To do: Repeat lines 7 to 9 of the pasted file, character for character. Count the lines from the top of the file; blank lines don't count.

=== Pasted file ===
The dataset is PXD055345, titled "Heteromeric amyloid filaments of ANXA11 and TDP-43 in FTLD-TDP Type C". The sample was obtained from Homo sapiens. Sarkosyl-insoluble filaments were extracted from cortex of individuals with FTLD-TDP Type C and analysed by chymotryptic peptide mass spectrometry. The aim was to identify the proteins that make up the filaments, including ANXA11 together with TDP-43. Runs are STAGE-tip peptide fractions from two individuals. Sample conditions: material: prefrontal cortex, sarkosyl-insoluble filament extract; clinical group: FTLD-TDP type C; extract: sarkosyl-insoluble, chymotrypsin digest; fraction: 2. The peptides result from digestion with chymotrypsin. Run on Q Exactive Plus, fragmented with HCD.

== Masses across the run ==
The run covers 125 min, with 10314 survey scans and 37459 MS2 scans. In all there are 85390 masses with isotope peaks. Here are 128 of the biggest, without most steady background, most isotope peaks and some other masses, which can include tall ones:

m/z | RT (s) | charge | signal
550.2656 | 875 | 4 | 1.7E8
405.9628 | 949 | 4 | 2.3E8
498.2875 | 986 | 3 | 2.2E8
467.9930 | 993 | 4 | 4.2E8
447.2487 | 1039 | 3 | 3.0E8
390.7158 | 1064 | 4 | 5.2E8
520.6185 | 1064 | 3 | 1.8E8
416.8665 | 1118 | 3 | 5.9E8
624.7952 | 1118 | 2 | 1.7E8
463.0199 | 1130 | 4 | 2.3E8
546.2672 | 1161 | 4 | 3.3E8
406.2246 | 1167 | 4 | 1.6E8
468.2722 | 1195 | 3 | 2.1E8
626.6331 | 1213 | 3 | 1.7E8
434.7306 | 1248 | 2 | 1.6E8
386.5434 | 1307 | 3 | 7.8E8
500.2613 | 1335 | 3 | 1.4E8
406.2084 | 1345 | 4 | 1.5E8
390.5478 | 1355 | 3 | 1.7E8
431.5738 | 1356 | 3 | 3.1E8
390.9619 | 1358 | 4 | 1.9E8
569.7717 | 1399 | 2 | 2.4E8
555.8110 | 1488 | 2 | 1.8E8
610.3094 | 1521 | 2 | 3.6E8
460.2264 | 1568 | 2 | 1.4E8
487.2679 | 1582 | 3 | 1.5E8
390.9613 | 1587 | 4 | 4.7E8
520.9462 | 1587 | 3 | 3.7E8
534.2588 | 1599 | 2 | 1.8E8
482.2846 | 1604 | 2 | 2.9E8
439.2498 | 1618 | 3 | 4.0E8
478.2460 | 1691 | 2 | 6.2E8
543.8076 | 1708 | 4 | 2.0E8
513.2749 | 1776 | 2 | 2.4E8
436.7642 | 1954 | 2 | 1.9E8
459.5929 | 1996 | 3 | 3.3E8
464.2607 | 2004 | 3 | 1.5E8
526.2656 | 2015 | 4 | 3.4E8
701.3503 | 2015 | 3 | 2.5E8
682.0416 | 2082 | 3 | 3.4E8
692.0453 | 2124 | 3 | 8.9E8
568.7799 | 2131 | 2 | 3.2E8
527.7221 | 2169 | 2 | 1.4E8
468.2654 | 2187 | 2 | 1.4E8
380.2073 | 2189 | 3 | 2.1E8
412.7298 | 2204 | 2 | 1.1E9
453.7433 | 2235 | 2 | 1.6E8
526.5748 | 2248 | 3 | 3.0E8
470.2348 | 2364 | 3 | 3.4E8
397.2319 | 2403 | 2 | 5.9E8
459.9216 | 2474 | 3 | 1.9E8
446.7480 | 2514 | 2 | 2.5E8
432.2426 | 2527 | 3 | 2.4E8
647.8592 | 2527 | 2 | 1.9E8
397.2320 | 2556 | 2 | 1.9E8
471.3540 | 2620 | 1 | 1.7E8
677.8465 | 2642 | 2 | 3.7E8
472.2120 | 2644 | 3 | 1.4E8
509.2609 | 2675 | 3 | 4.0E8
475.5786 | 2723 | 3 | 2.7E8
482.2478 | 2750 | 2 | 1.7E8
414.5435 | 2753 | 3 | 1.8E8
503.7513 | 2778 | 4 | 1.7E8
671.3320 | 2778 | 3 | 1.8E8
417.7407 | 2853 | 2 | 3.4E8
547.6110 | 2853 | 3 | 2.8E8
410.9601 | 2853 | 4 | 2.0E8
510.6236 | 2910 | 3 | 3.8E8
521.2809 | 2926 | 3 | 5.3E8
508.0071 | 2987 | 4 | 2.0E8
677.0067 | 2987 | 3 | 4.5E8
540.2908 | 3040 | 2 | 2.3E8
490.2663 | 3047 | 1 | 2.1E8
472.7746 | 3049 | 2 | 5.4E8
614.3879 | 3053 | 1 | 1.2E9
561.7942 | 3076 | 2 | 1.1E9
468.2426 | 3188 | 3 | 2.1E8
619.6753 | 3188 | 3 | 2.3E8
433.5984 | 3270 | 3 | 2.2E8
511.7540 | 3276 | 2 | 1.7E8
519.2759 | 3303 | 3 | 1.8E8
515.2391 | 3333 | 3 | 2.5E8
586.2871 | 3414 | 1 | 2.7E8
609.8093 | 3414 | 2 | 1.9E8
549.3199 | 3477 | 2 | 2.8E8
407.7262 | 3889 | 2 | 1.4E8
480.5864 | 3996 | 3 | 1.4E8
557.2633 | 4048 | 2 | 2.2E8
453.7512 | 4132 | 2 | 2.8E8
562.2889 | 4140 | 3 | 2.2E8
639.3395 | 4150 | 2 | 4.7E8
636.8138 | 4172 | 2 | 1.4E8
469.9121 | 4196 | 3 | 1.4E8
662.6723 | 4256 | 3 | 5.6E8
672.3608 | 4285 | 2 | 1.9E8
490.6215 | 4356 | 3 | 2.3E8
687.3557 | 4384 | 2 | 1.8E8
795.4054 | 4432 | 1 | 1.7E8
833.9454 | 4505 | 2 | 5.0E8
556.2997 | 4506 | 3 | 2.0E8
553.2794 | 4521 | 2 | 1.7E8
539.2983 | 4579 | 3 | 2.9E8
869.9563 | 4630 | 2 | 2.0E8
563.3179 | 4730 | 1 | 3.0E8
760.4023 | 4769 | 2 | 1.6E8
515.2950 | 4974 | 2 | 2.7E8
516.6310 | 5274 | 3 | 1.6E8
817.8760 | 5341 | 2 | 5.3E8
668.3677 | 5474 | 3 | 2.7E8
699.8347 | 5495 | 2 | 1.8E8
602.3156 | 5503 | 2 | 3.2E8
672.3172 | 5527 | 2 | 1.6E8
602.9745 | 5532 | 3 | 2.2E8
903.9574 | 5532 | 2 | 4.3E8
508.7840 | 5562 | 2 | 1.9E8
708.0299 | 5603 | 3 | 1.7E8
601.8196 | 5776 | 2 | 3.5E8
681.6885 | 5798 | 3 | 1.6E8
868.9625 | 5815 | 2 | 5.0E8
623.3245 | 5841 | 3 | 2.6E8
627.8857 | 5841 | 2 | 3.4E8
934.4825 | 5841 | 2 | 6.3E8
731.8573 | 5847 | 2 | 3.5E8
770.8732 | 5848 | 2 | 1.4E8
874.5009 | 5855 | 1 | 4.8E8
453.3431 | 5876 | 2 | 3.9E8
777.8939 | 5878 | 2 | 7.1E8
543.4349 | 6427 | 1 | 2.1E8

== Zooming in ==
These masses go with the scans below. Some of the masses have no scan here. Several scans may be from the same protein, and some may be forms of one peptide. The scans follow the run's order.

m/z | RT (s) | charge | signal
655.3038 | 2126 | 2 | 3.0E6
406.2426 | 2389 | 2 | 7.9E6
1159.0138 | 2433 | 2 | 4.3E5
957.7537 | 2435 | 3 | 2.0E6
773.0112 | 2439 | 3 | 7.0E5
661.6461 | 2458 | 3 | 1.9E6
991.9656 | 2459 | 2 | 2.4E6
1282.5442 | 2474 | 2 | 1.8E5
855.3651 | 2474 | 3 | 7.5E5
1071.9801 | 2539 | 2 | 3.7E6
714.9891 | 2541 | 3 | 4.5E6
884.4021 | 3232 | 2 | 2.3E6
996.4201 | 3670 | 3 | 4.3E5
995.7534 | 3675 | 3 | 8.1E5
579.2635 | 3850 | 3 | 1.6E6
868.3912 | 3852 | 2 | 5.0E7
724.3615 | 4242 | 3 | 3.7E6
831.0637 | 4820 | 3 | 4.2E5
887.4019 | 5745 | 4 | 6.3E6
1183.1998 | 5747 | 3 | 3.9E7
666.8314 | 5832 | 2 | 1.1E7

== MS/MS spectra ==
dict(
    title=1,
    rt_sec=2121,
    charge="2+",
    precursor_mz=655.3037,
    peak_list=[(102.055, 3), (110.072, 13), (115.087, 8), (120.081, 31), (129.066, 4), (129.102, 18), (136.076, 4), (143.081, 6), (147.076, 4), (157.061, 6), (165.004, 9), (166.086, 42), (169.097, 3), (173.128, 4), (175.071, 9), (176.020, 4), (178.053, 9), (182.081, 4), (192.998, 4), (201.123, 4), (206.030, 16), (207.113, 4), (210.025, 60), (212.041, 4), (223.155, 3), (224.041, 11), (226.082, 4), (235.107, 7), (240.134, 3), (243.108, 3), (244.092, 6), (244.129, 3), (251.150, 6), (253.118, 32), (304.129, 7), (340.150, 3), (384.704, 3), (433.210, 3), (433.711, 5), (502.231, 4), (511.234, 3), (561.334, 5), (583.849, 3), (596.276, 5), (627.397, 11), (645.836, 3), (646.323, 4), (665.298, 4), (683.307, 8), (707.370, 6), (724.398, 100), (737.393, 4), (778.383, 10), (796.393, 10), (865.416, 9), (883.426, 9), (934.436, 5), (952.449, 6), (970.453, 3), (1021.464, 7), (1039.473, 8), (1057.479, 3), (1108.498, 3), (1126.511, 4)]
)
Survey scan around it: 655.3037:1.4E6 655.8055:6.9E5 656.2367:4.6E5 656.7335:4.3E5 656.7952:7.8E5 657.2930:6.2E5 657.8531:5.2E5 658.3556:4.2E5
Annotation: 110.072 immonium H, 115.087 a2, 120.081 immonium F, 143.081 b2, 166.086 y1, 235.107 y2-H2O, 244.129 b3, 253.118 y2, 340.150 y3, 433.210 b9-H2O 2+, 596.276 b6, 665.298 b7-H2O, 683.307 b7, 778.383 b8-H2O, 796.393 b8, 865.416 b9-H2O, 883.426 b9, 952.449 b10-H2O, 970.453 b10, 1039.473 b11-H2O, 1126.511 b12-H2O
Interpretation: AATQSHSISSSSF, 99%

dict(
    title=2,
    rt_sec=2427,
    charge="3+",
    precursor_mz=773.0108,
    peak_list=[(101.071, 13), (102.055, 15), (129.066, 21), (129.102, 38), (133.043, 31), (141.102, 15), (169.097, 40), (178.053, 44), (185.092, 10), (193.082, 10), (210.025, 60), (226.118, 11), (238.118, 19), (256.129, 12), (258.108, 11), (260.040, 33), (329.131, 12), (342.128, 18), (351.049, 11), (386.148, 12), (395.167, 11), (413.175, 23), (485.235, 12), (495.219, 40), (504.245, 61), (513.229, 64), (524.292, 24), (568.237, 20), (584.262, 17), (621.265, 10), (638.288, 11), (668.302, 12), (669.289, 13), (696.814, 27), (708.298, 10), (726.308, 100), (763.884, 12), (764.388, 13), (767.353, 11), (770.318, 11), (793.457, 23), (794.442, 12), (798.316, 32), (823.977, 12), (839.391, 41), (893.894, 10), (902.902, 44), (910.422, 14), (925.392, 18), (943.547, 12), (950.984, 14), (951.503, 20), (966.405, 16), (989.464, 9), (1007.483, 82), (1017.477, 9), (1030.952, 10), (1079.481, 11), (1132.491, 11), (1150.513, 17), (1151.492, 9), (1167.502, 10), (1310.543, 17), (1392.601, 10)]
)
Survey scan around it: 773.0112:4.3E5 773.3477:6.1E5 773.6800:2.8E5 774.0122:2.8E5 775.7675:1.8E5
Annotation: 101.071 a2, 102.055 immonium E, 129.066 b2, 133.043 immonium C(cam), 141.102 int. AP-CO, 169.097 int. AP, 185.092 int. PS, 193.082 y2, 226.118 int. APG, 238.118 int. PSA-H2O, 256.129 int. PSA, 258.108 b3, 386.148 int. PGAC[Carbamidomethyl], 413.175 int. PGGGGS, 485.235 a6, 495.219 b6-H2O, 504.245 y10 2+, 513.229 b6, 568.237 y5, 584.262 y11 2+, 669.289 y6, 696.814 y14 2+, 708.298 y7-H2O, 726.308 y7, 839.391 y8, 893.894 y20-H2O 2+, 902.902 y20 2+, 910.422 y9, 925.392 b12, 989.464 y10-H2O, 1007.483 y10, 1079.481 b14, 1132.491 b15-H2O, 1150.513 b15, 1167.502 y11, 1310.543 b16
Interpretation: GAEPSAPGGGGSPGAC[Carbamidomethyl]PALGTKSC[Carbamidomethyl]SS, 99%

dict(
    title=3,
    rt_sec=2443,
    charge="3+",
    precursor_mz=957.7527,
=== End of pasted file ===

498.2875 | 986 | 3 | 2.2E8
467.9930 | 993 | 4 | 4.2E8
447.2487 | 1039 | 3 | 3.0E8